Lance Kennedy wrote:
Tue Jul 24, 2018 11:10 pm
Hydroelectricity has killed hundreds of thousands of people through more than ten dam bursts, and caused horrendous environmental damage, and rendered millions homeless. Nuclear power has killed very few, and caused very little environmental damage, and made very few homeless. Yet nuclear is the bogeyman. Why ?
Ever wonder what happens when you share the noble and fruck your shigh ma? Nevermind...

You're not giving the big picture a good enough look. Nuclear waste has a detrimental effect that lasts a whole epoch. The stuff they made in 1950 is still there, nucleating and drenching all surface matter on this planet in radioactivity. All the waste accumulates and builds and its very difficult to find safe places to hide it. Fukushima is still dumping radioactive waste into the ocean and has for 10 years now! You don't think that alone isn't going to hurt the environment repeatedly for the next 1000 years? This stuff rides the food chain and gets into everything.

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Re: Risk. Hydro versus nuclear.

Post by landrew » Tue Nov 27, 2018 5:35 pm

Lance Kennedy wrote:
Tue Jul 24, 2018 11:10 pm
Hydroelectricity has killed hundreds of thousands of people through more than ten dam bursts, and caused horrendous environmental damage, and rendered millions homeless. Nuclear power has killed very few, and caused very little environmental damage, and made very few homeless. Yet nuclear is the bogeyman. Why ?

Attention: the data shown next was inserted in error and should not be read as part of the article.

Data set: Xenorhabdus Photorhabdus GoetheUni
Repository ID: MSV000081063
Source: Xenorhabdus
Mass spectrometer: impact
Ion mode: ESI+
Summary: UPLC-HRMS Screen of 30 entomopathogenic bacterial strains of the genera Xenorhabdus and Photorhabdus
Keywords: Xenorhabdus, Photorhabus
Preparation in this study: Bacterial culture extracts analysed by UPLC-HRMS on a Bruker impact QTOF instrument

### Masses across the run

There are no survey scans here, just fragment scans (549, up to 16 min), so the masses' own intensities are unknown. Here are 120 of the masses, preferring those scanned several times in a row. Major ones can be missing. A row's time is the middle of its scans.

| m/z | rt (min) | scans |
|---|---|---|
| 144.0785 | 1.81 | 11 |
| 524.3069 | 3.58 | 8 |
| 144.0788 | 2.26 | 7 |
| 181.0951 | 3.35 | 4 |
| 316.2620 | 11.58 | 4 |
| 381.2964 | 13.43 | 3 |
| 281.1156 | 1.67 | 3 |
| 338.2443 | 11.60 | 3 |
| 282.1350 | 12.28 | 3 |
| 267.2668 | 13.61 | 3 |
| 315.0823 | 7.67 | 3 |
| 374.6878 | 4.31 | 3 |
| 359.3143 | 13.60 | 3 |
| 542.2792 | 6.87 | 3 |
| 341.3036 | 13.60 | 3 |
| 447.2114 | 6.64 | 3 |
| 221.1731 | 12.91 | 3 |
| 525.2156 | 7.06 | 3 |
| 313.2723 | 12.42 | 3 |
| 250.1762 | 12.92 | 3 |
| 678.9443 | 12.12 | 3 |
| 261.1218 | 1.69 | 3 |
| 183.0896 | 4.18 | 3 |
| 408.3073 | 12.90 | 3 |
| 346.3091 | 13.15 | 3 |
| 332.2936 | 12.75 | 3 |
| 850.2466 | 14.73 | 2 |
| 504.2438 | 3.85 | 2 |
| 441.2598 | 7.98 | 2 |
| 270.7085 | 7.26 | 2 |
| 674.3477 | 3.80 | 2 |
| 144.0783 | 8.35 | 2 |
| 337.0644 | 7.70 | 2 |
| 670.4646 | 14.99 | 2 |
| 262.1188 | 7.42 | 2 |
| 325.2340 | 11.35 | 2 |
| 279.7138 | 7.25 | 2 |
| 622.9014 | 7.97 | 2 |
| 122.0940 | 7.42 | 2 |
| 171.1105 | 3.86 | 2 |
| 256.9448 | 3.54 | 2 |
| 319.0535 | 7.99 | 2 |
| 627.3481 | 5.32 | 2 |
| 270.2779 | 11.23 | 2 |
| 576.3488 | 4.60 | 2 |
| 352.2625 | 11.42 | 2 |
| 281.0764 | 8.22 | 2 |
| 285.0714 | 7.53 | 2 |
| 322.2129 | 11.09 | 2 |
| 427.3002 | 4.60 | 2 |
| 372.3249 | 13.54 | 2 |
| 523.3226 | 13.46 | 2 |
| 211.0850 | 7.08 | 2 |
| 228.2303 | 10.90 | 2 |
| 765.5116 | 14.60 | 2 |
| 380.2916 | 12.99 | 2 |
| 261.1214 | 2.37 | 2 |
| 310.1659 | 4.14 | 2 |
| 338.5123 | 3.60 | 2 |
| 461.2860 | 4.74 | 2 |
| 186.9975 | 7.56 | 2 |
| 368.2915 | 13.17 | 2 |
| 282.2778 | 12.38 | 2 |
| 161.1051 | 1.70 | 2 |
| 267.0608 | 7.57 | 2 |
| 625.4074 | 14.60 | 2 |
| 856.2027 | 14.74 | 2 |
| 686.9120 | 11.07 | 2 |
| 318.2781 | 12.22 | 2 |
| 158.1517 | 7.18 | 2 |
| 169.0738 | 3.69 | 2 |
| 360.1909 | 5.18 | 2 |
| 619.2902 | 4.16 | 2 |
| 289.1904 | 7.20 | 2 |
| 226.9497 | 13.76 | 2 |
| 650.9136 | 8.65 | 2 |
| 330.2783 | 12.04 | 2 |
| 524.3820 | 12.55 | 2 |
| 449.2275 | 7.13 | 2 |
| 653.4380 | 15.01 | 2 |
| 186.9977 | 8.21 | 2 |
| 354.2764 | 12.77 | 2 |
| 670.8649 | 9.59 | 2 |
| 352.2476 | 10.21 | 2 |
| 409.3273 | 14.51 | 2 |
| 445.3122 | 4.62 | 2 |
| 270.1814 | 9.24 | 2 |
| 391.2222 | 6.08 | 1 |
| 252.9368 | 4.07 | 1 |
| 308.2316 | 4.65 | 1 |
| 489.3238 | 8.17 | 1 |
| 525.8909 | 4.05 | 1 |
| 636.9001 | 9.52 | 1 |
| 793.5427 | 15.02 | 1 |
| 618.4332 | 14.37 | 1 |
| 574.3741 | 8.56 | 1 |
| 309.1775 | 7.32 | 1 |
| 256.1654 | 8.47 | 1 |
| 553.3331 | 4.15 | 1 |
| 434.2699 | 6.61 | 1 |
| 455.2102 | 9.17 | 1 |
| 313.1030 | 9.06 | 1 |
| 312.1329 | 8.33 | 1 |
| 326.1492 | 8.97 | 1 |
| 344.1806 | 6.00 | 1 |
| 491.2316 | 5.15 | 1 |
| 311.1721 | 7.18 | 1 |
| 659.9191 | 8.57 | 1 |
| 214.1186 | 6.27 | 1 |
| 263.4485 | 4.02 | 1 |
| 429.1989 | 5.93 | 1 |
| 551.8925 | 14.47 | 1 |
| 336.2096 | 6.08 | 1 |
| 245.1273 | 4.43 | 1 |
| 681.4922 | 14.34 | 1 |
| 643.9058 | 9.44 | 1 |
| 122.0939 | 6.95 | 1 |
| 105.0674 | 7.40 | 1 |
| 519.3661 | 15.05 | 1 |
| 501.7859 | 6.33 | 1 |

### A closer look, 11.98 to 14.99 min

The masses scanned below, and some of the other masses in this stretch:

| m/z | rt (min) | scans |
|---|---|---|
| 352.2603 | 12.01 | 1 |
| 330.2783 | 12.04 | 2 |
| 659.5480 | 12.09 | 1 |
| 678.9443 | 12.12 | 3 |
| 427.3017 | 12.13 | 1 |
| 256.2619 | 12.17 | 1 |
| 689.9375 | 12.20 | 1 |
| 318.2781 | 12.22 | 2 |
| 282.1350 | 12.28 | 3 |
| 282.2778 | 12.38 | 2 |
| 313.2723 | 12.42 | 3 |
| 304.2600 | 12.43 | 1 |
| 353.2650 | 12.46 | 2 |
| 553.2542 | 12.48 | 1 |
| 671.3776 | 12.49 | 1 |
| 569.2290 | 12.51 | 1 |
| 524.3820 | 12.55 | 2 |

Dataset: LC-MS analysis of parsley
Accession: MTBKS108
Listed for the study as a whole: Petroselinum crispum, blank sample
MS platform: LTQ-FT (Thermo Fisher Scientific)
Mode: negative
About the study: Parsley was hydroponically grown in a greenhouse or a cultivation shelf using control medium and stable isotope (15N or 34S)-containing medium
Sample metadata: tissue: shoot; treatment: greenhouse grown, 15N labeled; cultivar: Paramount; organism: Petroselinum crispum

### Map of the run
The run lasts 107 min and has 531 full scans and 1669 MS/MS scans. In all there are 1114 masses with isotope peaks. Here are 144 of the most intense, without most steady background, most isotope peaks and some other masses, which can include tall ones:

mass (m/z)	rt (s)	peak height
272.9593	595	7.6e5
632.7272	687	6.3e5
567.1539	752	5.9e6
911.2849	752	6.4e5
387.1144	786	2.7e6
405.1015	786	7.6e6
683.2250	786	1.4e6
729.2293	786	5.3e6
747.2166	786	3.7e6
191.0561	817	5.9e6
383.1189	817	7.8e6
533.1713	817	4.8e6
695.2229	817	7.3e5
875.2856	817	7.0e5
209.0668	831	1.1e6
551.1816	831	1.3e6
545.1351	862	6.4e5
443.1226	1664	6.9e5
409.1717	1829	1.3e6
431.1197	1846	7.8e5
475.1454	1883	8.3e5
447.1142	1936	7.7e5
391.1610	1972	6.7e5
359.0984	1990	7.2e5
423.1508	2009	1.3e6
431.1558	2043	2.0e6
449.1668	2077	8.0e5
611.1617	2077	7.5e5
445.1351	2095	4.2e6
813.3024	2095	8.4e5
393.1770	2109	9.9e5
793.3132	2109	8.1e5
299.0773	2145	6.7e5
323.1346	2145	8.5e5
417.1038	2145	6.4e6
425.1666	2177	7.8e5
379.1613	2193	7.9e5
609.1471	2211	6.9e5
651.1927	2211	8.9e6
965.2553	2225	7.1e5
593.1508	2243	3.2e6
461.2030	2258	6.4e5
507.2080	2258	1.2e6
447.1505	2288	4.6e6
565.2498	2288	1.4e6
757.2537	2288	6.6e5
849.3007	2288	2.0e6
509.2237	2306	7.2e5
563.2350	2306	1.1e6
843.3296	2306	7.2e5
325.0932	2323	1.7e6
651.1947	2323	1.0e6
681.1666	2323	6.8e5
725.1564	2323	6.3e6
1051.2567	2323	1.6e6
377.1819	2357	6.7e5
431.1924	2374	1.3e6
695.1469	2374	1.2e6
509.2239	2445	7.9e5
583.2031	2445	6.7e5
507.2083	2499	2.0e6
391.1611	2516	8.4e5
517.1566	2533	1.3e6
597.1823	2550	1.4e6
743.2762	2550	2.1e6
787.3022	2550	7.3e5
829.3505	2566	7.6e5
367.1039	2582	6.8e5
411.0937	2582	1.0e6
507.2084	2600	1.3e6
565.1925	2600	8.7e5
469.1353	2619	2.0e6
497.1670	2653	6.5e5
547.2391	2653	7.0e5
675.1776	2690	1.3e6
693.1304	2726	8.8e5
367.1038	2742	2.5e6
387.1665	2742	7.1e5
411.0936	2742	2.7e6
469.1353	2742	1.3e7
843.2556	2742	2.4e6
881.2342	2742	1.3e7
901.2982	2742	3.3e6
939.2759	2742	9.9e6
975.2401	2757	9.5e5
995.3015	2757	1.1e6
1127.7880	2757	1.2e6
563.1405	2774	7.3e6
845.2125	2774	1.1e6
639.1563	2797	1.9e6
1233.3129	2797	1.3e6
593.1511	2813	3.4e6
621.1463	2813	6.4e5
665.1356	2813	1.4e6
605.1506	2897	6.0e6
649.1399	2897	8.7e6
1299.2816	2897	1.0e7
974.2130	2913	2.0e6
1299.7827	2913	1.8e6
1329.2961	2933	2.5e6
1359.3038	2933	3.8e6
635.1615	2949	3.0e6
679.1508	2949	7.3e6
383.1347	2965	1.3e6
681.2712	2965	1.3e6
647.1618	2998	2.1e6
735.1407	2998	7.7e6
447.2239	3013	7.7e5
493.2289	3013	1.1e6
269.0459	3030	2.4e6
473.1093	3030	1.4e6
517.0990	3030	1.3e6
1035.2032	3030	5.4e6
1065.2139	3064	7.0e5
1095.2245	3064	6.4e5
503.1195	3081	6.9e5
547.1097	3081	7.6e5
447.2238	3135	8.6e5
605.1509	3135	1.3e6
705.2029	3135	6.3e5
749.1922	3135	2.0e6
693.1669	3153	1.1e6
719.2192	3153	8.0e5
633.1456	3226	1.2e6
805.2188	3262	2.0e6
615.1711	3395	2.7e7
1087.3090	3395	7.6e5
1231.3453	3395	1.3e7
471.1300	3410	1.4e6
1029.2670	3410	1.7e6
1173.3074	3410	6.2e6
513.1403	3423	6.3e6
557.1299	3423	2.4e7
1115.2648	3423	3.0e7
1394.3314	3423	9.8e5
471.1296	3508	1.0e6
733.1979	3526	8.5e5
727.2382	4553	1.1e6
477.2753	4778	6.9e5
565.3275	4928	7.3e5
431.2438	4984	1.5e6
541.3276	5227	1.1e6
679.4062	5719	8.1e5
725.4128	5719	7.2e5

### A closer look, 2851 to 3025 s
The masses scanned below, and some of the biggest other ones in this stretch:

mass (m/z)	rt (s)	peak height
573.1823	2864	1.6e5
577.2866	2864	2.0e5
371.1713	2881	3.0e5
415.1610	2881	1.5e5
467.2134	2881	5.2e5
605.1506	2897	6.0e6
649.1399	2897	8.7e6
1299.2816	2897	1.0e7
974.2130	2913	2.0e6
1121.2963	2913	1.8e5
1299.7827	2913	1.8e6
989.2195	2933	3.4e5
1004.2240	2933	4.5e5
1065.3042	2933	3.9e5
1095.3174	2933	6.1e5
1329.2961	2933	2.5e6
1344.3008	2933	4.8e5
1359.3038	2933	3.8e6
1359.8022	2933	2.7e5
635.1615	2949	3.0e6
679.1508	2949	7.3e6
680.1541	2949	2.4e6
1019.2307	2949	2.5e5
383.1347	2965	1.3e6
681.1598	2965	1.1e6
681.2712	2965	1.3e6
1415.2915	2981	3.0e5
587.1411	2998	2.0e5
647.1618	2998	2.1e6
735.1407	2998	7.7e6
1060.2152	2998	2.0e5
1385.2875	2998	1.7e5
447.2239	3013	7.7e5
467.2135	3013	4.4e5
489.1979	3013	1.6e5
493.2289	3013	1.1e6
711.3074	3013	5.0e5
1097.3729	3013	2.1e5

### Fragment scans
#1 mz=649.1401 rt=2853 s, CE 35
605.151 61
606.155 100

Poorly constructed dams are not an indictment of dams altogether. Air travel is not unsafe because a few aircraft crash every year. Safety is not the only consideration, it's only one of several criteria, already discussed. Cherry-picking criteria based on those which favor your argument is not going to get to a rational outcome.

A full list of pros and cons, using all the criteria makes more sense. Each criteria needs to be weighted, according to the individual. Safety is one criteria, but so are expense, efficiency, environmental degradation, aesthetics and probably many more.

In reality, every power source so far has a list of pros and cons. Whenever a new technology emerges, it may skew things in it's favor until something better comes along. For example, hydrogen makes a lot of sense as a clean energy source, except for the prohibitive expense, and some difficult handling challenges. Cheap hydrogen may some day tip the scales. Another example may be high-density batteries, which could theoretically hold 10X the energy of current batteries. Any of these may emerge as the best one any time soon.

It's easy to see that you favor nuclear power, but I don't think it's a difficult calculation to balance out all the criteria for each energy source, and to the best of my knowledge it's being addressed fairly reasonably. Solar and wind energy are currently being subsidized on the promise that they may some day become sustainable. Research is ongoing into hydrogen, batteries and other technologies. I'd like to read a few papers which have done the analyses of all the technologies currently on the table.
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Re: Risk. Hydro versus nuclear.

Post by landrew » Tue Nov 27, 2018 5:36 pm

Lance Kennedy wrote:
Tue Jul 24, 2018 11:10 pm
Hydroelectricity has killed hundreds of thousands of people through more than ten dam bursts, and caused horrendous environmental damage, and rendered millions homeless. Nuclear power has killed very few, and caused very little environmental damage, and made very few homeless. Yet nuclear is the bogeyman. Why ?
Poorly constructed dams are not an indictment of dams altogether. Air travel is not unsafe because a few aircraft crash every year. Safety is not the only consideration, it's only one of several criteria, already discussed. Cherry-picking criteria based on those which favor your argument is not going to get to a rational outcome.

A full list of pros and cons, using all the criteria makes more sense. Each criteria needs to be weighted, according to the individual. Safety is one criteria, but so are expense, efficiency, environmental degradation, aesthetics and probably many more.